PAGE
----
ENGLISH POETRY 1579-1830: SPENSER AND THE TRADITION
Sir Walter Scott
A. S., "On the Death of Sir Walter Scott" Baldwin's London Weekly Journal (6 October 1832).
Sir Walter Scott:
1801: Alexander Thomson
1801: A. M.
1802: Joseph Ritson
1802: Charles Kirkpatrick Sharpe
1805: Thomas Campbell
1805: Robert Southey
1805 ca.: Anna Seward
1805: Anna Seward
1805: Francis Jeffrey
1807: Lady Anne Hamilton
1808: Bp. Richard Mant
1808: Mary Leadbeater
1808: W. M. T.
1808: Francis Jeffrey
1808: Sir Samuel Egerton Brydges
1809: Thomas Campbell
1809: Lord Byron
1810: Sir Walter Scott
1810: James Hogg
1810: Robert Surtees
1810: George Ellis
1810: Francis Jeffrey
1811: Leigh Hunt
1811: Charles Phillips
1811: M. J.
1811: Hugh Henry Brackenridge
1811: Charles Philips
1811: John Taylor Esq.
1811: M. A. S.
1811: Francis Jeffrey
1811: Rev. Francis Hodgson
1812: John Murray
1812: Bernard Barton
1812: John Wilson
1812: A Native Bard
1812: Lord Byron
1812: George Ellis
1813: James and Horace Smith
1813: P. G. P.
1813: Jeremiah Holmes Wiffen
1813: Rev. Francis Hodgson
1814: George Daniel
1814: Thomas Barnes
1814: G. C. H.
1814: George Daniel
1814: Francis Jeffrey
1815: Roderick Dhu
1815: Author of The Rival Muses
1815: Rev. Lionel Thomas Berguer
1816: John Hamilton Reynolds
1816: J. R.
1816: H. A.
1816: John Neal
1816: Edward Bulwer-Lytton
1818: John Keats
1818: William Hazlitt
1818: P. G. P.
1819: Charles Lloyd
1819: George Ticknor
1819: R. C.
1819: John Gibson Lockhart
1819: John Mitford Esq.
1820: John Scott
1820: David Carey
1821: Mother Goose
1822: James Harley
1823: W. G. King
1823: Rev. Charles Burton
1824: Bernard M. Carter
1824: Sir Whitelaw Ainslie
1825: William Hazlitt
1825: Thomas Hood
1825 ca.: Dr. David Macbeth Moir
1825: Thingamy Bob
1825: Thomas Stott
1826: Jeremiah Holmes Wiffen
1826: John Gibson Lockhart
1828: Leigh Hunt
1828: Thomas Pringle
1829: Anna Brownell Jameson
1829: Dr. David Macbeth Moir
1829: James Hogg
1829: William Ainslie
1830: Rev. George Barrell Cheever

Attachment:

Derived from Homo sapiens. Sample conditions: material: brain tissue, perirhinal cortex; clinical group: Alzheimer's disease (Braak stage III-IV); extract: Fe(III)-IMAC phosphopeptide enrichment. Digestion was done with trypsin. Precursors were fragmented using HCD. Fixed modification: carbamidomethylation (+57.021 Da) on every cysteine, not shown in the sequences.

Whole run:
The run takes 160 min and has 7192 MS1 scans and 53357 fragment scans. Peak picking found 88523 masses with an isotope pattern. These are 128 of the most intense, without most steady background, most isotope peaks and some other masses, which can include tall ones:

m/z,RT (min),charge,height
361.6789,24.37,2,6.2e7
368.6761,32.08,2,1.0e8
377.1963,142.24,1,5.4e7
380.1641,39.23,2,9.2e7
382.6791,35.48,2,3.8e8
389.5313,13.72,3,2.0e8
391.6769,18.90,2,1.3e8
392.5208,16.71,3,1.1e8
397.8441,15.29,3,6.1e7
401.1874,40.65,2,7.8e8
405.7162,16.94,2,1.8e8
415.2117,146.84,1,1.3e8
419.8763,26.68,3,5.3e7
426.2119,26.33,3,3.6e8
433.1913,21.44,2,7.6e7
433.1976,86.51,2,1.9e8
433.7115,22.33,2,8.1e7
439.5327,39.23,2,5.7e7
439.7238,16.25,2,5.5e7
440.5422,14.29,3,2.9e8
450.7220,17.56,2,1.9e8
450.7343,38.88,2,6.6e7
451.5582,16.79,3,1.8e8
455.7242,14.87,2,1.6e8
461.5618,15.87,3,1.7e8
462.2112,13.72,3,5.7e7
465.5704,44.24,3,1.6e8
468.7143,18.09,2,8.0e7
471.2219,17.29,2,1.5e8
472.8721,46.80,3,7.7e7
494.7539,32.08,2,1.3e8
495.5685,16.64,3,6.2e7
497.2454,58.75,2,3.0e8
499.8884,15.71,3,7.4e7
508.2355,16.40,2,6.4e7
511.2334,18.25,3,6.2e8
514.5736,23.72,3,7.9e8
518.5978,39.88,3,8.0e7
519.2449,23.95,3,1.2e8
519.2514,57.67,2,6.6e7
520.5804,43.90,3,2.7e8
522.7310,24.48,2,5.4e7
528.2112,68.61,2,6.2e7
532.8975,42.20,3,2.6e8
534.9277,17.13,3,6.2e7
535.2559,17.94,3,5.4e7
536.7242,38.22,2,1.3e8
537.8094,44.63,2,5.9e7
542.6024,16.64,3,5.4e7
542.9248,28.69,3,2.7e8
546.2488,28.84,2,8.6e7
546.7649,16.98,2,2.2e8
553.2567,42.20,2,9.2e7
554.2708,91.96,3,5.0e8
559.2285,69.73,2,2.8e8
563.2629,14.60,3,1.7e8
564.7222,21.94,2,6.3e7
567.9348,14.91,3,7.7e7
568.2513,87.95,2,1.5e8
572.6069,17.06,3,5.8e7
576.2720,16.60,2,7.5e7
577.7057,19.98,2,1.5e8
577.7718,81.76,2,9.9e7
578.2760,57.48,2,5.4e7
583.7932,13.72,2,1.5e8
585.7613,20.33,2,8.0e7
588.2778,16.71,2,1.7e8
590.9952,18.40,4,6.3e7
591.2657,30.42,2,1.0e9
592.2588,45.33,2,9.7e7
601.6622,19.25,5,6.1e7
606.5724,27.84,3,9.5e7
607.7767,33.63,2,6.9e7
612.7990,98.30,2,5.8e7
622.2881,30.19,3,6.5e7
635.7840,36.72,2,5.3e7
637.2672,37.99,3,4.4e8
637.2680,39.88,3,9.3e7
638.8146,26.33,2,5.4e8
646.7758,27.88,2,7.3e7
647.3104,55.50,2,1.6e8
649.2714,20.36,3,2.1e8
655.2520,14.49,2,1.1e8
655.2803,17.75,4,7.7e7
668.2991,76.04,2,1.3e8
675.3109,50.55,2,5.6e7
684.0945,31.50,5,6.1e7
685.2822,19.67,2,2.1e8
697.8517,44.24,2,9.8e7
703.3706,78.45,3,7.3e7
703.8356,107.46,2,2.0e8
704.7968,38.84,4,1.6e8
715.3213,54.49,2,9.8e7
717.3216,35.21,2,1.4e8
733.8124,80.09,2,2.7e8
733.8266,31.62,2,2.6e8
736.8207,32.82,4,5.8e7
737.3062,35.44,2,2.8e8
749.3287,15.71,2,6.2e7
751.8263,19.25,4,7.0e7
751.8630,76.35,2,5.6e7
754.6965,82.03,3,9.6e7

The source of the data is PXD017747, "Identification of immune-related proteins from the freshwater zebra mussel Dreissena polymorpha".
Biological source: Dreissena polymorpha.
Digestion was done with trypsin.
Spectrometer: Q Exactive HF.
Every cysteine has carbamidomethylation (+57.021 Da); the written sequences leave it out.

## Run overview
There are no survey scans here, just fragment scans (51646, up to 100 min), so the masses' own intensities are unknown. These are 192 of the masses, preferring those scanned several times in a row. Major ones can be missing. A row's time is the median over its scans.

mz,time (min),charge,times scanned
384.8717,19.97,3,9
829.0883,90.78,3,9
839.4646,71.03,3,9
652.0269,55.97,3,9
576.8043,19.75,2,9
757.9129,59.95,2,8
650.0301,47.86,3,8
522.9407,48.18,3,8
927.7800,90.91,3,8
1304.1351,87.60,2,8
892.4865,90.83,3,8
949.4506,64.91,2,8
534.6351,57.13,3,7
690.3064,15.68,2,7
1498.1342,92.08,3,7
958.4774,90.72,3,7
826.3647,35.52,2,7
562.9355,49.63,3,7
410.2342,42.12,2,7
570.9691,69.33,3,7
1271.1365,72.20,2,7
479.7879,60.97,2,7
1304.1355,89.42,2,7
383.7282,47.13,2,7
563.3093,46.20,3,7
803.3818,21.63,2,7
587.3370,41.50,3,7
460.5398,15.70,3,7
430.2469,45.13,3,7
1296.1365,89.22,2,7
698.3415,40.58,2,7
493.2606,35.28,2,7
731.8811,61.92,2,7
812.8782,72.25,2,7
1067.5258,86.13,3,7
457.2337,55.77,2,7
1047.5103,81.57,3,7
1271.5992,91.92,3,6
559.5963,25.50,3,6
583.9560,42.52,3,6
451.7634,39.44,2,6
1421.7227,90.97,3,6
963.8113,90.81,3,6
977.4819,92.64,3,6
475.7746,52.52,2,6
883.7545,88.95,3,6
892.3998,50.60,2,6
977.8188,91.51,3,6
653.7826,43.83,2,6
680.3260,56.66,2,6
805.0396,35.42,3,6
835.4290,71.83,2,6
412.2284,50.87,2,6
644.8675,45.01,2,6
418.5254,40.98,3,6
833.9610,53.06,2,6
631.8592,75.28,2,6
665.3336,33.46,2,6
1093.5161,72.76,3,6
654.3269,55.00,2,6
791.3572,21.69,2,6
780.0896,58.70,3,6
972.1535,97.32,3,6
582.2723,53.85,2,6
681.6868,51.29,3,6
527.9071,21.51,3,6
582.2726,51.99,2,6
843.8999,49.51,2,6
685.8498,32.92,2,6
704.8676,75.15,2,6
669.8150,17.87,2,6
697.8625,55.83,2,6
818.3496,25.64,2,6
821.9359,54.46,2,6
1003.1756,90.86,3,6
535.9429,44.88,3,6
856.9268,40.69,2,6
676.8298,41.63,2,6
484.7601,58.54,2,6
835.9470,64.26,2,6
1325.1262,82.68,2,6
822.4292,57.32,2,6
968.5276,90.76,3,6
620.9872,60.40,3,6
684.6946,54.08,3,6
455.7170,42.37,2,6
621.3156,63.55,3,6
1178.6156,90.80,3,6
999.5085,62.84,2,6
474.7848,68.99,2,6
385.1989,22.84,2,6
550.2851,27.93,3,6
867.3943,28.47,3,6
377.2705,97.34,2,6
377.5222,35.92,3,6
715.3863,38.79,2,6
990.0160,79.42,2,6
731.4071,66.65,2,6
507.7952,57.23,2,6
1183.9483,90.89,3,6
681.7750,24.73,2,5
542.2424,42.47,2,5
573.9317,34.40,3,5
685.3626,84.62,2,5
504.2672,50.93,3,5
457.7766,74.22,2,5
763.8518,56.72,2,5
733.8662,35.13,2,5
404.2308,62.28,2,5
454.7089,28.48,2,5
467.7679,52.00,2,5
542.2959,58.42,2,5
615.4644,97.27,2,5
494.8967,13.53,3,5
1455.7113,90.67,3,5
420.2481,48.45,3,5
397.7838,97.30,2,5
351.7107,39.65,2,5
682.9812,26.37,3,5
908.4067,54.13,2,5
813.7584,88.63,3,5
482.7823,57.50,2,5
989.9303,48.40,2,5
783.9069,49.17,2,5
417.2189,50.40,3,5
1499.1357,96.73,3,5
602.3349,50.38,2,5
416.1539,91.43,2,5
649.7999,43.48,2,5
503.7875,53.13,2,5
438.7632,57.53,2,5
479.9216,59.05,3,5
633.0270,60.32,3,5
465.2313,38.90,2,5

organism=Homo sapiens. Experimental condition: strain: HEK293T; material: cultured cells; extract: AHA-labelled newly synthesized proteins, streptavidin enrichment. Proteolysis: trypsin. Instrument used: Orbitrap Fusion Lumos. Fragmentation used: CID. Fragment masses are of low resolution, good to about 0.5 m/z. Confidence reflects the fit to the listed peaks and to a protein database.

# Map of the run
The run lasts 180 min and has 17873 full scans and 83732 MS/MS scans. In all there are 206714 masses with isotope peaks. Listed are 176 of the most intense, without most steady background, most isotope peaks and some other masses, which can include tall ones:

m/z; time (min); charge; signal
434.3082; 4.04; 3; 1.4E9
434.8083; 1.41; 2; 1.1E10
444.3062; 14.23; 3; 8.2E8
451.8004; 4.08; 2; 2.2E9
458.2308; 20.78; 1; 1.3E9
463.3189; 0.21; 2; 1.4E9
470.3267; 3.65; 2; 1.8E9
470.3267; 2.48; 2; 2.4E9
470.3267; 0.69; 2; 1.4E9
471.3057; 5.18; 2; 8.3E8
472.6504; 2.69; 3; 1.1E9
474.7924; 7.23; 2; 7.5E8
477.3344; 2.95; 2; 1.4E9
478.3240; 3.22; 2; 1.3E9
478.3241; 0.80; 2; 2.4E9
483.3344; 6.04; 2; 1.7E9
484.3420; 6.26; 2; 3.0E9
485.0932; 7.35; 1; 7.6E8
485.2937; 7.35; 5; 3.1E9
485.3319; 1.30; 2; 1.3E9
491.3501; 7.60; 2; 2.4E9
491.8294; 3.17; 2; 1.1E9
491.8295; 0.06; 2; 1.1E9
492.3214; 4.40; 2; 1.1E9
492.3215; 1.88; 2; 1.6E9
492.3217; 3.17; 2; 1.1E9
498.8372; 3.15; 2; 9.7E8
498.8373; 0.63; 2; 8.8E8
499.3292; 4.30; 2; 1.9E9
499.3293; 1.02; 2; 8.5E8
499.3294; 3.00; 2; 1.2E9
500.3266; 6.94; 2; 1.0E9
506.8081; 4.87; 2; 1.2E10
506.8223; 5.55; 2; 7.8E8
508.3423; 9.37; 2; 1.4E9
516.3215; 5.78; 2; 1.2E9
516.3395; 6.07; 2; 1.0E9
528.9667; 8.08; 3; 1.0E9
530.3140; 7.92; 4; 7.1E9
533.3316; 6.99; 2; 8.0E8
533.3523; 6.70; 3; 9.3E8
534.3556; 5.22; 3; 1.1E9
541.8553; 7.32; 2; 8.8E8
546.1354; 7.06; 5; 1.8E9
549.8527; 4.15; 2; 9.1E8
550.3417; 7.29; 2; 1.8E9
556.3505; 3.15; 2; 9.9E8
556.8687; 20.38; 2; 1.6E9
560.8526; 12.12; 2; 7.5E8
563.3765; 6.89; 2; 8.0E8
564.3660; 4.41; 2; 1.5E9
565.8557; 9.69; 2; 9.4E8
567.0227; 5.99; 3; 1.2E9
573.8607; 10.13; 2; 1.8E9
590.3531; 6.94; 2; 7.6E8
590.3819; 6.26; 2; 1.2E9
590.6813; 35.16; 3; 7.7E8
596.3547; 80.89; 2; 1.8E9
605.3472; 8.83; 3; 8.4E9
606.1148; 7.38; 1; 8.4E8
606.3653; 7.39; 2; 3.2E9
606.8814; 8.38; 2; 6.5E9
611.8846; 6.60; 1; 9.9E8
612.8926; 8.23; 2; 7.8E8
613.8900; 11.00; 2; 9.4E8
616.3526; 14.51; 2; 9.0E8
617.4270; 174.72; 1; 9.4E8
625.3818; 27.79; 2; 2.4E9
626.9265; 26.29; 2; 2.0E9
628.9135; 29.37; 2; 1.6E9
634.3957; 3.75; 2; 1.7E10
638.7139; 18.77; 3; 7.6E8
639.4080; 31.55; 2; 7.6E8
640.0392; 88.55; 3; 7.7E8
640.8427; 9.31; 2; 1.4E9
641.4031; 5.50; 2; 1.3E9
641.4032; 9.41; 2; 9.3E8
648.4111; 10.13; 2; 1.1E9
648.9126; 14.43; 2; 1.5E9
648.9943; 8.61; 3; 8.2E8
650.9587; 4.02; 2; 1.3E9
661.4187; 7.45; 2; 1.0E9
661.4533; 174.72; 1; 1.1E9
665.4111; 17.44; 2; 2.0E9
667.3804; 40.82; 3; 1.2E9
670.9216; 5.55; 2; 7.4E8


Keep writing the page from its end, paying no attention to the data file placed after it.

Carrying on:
1830: William Maginn
1831: John Wilson
1831: William Sotheby
1831: Allan Cunningham
1832: Henry Fothergill Chorley
1832: William Wordsworth
1832: Mary Howitt
1832: A. S.
1833: John Wilson
1833: Allan Cunningham
1842: Robert Story
1844: William Wordsworth
1850: Walter Savage Landor
1851: Dr. David Macbeth Moir
1858: Cyrus Redding
1871: S. C. Hall
1873: Joseph Devey
1880: Goldwin Smith
1763: Tobias Smollett
1832: Sir Walter Scott
Harp of the North! thy mighty Hand
That swept thy chords with matchless skill
Is powerless now — the Enchanter's wand
Is broken — and his heart is still.
Thy minstrel sings in realms above
The triumphs of redeeming love.
Land of the mountain and the flood,
Land of his sires he loved so well,
From lordly hall to cottage rude,
Ah! who will now thy glories tell,
Or cast a wizard spell o'er thee,
O'er hill and lake — o'er tower and tree!
His fame requires no sculptur'd stone,
No "storied urn" to tell his glory;
His monument is Marmion—
His name's enshrined in deathless story;
Heroes and kings may be forgot,
But ne'er the mighty name of Scott!
The cold earth claims the mouldering clay;
But mortal fetters cannot bind,
Nor give to dust and dull decay
The triumphs of the immortal mind—
And while we mourn for him that's gone,
His better part is still our own.
His spirit breathes o'er flood and fell,
By mountain, valley, wood, and stream,
And hallows may a Highland dell
Where lingering fancy loves to dream,
And listen to the melting strain
That flows from white-hair'd Allan-Bane.
His was the high creative power—
The secret charm that Shakspeare knew;
Nature's best gift and richest dower,
By many sought, but found by few—
Revealing in his pictured page
The manners of a former age.
The belted Knight, on war-steed bounding,
With nodding plume and kindling glance,
And banners waving — trumpets sounding—
The pomp and pride of old romance—
Start into life beneath his pen,
In all their glowing tints again!
Of lady-love and father-land,
His high-toned harp would deeply thrill;
The generous heart — the open hand—
He sung with all the poet's skill,
Who felt their force, and best could tell
Emotions that he knew so well.
To Abbotsford, his much-loved home,
He came from foreign lands to die;
In his own Scotland sought a tomb,
And heaved at home his latest sigh.
The peasant points his sacred mound,
And treads on consecrated ground!
Harp of the North, thy tones are mute!
The mountain breezes is o'er thee sighing,
Like the low murmuring of a lute
That sorrows for the dead or dying!
The hand that waked thy noblest strain,
Will never rouse those strings again.